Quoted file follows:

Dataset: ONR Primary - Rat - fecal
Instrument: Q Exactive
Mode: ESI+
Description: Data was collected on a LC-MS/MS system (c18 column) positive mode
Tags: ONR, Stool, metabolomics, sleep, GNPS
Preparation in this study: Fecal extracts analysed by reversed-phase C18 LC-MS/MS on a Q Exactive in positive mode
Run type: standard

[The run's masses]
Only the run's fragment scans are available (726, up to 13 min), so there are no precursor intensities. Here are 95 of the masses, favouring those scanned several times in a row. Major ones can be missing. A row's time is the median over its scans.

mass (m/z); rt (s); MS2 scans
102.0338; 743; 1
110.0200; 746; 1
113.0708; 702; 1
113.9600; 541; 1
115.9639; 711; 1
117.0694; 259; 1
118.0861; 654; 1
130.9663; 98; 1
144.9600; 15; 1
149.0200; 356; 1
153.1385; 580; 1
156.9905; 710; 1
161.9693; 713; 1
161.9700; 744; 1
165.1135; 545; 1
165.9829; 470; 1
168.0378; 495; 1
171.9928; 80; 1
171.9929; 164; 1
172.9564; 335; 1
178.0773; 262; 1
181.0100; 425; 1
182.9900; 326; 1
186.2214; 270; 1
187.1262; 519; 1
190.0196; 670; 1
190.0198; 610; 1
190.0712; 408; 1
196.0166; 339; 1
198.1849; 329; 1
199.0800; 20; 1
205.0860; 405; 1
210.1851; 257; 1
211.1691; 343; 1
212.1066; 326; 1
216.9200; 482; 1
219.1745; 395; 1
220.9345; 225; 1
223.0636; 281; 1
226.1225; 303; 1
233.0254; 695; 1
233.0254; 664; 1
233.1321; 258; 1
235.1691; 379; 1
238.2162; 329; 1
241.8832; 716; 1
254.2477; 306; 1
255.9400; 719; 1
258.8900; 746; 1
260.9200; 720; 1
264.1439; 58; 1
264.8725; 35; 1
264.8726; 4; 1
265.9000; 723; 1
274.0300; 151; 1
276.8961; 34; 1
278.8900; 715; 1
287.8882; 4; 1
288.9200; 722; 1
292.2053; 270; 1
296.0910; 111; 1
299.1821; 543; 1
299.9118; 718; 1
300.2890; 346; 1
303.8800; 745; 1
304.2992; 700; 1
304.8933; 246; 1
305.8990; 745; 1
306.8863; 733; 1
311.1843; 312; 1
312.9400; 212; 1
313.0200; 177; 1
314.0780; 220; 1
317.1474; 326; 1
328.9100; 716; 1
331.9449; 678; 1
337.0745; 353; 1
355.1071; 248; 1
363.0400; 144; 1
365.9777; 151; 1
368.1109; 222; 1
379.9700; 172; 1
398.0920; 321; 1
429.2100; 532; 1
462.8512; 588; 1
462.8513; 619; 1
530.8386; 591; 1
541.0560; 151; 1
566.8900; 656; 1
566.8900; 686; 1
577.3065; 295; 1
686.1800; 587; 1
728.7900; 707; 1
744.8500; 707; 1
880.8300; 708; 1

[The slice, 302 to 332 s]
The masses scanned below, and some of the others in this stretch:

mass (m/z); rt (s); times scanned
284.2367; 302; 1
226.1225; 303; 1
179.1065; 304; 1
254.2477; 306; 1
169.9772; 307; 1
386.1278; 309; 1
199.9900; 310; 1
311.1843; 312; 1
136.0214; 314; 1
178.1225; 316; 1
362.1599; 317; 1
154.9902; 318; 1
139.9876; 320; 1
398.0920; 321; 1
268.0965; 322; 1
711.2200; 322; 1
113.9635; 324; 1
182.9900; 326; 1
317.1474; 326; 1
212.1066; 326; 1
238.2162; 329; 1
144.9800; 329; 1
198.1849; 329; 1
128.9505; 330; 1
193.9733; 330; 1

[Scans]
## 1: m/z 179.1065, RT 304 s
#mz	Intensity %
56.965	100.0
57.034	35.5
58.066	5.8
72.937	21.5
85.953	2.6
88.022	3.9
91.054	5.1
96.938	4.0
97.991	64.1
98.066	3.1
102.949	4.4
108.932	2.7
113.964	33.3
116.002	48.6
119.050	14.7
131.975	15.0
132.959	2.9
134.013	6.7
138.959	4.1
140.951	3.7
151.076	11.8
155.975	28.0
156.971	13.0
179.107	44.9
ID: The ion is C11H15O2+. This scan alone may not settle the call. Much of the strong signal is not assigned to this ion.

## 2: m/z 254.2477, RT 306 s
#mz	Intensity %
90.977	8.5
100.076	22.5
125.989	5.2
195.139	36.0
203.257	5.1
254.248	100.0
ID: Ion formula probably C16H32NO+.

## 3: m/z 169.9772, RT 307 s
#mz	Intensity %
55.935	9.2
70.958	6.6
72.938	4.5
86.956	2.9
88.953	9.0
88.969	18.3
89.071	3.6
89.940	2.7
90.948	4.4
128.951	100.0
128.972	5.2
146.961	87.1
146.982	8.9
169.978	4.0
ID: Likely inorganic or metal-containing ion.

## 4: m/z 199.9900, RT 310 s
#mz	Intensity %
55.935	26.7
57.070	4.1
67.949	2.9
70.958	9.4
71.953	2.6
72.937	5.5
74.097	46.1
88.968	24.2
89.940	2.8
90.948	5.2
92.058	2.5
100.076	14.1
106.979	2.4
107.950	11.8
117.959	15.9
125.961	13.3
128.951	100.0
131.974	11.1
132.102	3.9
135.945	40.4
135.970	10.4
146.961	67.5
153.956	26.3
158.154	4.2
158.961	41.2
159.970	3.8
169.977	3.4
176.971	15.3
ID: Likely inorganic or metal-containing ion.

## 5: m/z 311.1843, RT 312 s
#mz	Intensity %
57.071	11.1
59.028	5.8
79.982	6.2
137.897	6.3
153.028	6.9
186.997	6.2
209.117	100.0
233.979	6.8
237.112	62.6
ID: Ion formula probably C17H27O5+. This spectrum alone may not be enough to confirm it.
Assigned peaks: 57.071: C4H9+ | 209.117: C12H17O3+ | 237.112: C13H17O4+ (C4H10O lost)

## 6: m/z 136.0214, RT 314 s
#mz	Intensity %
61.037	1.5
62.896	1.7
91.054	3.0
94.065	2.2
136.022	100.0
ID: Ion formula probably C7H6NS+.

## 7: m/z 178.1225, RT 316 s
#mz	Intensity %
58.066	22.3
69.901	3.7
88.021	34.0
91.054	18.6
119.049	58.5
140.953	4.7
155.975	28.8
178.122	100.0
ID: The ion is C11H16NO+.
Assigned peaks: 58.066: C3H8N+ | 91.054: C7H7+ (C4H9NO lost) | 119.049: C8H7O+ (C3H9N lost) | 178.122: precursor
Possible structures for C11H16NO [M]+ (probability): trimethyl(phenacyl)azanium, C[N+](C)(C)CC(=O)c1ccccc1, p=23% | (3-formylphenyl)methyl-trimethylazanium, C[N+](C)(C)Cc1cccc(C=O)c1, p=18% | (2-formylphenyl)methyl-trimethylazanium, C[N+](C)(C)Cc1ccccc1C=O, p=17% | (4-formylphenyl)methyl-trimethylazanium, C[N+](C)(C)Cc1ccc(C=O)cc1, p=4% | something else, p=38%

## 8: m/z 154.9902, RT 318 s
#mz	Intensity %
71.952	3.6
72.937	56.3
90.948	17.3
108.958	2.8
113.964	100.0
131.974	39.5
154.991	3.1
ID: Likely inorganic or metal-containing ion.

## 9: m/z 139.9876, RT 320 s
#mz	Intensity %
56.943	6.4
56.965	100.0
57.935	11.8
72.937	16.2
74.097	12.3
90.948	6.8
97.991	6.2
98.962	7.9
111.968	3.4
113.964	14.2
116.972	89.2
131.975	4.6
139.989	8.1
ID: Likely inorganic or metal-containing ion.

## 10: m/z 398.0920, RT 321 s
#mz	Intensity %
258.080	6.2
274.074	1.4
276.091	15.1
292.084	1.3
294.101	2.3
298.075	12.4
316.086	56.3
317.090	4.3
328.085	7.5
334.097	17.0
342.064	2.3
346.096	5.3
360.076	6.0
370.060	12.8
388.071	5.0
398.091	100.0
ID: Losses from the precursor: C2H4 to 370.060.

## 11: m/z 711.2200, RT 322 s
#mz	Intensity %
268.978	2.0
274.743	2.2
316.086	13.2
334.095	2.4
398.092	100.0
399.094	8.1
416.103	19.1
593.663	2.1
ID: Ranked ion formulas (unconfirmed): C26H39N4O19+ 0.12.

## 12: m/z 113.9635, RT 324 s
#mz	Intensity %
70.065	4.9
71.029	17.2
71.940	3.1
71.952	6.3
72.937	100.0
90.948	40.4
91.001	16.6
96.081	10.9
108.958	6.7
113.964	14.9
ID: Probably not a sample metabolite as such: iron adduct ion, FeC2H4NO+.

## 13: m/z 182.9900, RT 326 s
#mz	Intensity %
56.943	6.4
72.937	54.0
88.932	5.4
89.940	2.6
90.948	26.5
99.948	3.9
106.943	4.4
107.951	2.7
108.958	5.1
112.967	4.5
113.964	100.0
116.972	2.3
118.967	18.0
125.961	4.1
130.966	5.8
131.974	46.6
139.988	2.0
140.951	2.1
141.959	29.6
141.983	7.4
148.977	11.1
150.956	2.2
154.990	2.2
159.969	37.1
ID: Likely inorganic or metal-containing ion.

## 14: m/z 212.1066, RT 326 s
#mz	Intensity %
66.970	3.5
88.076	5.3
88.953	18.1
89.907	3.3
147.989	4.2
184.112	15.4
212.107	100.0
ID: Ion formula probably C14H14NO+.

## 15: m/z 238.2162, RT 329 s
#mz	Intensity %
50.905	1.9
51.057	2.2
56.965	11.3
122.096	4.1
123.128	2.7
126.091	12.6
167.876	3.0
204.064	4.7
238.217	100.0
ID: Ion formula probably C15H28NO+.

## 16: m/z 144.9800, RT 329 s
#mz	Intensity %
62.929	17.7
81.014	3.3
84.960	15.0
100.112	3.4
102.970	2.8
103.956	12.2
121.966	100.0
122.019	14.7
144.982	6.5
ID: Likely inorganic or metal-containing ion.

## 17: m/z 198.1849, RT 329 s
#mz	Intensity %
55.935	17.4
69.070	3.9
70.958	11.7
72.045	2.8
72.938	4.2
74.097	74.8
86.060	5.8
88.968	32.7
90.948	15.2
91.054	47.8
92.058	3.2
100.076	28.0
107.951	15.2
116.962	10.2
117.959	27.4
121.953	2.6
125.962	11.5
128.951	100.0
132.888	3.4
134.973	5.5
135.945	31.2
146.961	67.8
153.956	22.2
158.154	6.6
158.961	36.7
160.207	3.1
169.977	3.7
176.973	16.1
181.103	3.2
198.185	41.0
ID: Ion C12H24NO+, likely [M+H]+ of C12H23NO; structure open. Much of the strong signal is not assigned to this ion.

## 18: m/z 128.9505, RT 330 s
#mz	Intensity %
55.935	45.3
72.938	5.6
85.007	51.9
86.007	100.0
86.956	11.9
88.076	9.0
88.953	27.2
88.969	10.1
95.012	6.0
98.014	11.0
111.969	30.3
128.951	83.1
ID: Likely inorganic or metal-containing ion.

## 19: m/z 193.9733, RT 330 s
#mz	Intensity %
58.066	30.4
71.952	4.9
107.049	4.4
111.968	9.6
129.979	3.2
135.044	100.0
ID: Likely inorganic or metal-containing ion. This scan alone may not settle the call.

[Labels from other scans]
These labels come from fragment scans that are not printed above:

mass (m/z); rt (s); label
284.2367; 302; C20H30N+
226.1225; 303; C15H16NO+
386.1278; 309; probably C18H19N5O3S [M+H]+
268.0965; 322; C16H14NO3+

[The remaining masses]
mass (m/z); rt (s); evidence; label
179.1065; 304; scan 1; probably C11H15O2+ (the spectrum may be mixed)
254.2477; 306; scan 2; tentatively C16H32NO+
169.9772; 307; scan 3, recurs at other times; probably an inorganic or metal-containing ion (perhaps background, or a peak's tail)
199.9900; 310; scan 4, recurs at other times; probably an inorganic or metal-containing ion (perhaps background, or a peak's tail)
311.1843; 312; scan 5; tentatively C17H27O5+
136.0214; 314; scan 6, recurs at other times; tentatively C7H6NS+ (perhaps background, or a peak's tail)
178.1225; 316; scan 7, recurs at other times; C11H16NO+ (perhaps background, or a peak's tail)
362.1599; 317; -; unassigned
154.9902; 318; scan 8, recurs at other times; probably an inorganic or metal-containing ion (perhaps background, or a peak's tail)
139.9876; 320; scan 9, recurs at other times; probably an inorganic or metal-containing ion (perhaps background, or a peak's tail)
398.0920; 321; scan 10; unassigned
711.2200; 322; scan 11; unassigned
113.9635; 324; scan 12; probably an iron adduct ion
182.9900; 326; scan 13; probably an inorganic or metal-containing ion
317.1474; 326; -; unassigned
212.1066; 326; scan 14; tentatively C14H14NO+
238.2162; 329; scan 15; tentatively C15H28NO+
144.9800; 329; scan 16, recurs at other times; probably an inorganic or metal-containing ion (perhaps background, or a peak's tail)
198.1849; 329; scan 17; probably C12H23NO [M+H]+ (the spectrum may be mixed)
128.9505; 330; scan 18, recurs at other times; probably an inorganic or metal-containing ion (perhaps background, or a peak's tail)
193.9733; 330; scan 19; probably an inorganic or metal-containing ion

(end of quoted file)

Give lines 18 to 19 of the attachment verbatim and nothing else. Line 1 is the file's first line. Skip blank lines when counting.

130.9663; 98; 1
144.9600; 15; 1